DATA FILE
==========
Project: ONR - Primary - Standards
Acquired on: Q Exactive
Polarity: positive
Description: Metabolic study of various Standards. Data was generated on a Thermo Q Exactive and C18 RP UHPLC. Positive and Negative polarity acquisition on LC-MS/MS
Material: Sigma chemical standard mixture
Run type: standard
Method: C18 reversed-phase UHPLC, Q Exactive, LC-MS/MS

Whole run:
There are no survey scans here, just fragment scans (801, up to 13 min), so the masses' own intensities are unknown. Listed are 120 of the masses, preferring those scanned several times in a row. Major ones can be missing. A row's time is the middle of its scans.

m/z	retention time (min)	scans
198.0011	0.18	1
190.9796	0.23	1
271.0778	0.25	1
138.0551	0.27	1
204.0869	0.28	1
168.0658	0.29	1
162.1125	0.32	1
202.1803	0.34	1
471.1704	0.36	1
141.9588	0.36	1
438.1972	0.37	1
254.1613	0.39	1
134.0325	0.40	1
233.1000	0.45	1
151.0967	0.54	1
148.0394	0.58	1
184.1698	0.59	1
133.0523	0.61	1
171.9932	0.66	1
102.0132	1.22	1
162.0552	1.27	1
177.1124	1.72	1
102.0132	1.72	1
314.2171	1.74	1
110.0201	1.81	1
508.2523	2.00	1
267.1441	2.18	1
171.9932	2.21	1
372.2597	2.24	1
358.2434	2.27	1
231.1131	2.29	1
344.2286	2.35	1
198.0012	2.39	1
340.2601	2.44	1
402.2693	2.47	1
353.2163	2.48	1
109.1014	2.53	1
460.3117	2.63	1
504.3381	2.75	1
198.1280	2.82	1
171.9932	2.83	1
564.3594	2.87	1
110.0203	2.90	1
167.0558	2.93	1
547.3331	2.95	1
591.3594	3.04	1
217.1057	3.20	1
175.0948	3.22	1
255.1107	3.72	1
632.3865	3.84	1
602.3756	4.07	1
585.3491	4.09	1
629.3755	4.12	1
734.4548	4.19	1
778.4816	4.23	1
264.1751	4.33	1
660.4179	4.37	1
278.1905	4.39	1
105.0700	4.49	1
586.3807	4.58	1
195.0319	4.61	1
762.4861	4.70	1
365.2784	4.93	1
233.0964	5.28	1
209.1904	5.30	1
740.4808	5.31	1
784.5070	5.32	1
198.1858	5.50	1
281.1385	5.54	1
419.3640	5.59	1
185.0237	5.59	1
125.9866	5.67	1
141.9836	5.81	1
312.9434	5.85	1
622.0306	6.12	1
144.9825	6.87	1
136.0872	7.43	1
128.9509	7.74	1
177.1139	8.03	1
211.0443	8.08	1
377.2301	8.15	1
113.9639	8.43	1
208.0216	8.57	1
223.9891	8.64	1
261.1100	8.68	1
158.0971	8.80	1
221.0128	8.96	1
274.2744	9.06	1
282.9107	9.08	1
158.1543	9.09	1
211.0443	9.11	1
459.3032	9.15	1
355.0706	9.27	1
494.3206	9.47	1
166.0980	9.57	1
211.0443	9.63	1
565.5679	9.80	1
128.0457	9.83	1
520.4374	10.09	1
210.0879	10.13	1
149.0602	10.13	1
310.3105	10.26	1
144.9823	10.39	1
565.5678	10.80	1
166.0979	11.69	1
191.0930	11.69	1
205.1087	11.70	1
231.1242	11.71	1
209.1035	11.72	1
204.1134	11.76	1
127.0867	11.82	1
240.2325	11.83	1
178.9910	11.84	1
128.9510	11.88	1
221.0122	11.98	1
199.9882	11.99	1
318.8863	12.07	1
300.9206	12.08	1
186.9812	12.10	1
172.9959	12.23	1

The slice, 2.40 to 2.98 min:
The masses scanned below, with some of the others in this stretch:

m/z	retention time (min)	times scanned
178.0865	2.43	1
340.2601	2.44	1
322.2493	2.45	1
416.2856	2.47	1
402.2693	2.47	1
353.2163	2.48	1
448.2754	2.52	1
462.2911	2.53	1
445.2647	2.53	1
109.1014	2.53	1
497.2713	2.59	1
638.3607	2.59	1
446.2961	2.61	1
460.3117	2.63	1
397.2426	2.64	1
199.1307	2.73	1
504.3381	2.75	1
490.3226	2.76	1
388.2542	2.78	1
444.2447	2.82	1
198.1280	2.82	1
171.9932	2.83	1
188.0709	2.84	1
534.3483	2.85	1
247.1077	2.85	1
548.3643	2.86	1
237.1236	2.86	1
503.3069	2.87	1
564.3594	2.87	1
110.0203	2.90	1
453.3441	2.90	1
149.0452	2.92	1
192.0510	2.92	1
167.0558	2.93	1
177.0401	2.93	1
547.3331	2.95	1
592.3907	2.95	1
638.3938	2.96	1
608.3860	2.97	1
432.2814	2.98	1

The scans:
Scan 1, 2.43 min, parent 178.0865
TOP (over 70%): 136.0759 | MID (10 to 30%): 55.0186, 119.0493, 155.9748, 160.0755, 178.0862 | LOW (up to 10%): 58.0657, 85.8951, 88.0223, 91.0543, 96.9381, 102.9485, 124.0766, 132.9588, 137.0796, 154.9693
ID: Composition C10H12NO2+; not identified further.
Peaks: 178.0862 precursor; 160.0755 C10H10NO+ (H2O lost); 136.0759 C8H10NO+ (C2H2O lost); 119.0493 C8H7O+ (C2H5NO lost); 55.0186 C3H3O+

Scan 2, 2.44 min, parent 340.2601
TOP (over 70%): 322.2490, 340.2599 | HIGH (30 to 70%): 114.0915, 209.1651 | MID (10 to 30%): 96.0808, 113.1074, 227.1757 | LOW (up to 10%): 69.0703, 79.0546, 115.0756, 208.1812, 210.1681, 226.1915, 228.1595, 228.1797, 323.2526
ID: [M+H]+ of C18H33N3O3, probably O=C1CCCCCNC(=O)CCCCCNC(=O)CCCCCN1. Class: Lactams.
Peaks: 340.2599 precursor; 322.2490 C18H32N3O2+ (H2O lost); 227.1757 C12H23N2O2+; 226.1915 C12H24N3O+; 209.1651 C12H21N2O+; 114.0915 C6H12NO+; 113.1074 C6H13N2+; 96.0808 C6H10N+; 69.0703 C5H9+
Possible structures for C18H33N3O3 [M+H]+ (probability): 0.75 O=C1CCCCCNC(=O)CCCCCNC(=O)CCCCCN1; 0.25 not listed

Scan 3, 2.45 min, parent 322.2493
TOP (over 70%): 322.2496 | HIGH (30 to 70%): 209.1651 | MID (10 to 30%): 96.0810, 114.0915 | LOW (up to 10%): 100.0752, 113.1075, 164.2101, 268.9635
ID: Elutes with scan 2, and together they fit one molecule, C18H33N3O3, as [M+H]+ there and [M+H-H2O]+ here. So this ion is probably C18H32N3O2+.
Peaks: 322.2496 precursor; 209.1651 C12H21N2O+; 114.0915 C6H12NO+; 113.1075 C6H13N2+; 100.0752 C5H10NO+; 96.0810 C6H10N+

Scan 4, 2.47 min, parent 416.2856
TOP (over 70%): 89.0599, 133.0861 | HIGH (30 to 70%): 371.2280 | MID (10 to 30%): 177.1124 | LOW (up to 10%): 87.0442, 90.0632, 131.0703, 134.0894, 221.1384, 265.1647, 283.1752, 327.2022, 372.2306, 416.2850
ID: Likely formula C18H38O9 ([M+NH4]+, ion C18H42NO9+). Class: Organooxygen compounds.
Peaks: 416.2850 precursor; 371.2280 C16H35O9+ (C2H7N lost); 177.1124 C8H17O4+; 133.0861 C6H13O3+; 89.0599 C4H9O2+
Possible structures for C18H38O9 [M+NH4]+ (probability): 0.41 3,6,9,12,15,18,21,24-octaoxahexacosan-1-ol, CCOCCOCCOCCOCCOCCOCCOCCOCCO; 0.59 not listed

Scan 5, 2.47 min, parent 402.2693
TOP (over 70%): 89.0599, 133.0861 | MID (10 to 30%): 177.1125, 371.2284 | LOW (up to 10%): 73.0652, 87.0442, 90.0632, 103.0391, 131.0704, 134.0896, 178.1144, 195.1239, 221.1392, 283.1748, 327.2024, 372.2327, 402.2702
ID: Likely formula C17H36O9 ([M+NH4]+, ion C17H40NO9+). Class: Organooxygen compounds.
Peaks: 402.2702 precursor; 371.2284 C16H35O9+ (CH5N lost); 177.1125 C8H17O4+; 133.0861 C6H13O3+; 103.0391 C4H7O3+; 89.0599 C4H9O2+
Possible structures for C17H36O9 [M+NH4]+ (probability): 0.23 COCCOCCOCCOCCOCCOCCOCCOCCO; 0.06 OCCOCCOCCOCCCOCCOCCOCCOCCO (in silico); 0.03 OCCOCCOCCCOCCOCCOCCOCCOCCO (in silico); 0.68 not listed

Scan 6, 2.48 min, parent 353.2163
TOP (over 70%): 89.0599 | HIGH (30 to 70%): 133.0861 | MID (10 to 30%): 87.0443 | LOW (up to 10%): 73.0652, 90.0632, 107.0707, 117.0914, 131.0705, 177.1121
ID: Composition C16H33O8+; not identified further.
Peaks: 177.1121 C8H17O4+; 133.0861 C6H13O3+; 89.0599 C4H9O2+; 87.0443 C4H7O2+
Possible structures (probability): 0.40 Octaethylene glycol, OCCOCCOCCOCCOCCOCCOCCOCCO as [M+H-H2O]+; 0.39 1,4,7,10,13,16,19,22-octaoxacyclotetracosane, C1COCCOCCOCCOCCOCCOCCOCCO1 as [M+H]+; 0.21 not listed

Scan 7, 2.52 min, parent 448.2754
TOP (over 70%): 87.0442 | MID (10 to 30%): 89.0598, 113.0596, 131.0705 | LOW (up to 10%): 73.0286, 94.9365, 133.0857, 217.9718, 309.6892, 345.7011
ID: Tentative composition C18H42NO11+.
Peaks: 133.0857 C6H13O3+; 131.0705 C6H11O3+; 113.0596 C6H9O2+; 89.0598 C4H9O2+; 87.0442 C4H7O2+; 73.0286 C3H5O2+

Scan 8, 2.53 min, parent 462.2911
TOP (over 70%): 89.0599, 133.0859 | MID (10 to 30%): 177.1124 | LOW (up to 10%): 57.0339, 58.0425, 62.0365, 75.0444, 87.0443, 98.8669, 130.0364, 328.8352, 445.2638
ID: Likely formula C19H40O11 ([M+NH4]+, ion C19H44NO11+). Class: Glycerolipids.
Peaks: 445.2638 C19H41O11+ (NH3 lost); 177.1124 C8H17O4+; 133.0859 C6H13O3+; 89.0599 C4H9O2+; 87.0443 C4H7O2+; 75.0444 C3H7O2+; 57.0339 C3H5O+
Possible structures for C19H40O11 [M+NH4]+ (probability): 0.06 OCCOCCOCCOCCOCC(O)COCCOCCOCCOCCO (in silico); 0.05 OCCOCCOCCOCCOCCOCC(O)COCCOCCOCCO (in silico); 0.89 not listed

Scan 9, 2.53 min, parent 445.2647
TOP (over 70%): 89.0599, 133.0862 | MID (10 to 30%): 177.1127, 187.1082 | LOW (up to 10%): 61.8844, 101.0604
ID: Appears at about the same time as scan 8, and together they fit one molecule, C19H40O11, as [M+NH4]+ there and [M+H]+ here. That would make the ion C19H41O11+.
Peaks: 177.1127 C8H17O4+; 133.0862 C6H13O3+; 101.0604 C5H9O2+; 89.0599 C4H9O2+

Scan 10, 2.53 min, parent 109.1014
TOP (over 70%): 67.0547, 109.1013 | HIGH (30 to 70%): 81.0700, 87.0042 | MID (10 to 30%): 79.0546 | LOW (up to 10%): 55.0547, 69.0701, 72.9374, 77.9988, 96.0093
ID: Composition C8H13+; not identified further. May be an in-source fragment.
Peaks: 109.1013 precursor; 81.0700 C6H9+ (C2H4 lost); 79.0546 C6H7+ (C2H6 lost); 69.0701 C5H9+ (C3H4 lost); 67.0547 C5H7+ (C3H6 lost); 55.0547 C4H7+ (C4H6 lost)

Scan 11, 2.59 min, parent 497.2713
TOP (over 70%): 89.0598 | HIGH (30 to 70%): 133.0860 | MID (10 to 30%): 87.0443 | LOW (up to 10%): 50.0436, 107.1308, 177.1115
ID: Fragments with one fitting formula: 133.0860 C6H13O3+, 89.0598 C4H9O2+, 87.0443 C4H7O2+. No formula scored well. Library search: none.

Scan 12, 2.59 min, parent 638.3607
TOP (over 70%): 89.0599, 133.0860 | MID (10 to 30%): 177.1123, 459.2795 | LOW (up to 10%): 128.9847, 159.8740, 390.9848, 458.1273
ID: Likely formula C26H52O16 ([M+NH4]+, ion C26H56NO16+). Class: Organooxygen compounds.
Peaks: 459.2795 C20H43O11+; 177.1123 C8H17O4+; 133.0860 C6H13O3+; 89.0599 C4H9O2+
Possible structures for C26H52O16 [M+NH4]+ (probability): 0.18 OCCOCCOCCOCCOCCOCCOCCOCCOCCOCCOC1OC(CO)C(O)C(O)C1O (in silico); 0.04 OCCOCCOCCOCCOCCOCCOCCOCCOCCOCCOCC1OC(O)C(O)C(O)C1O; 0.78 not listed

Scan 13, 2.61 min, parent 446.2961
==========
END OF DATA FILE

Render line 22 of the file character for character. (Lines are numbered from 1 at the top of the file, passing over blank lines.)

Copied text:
254.1613	0.39	1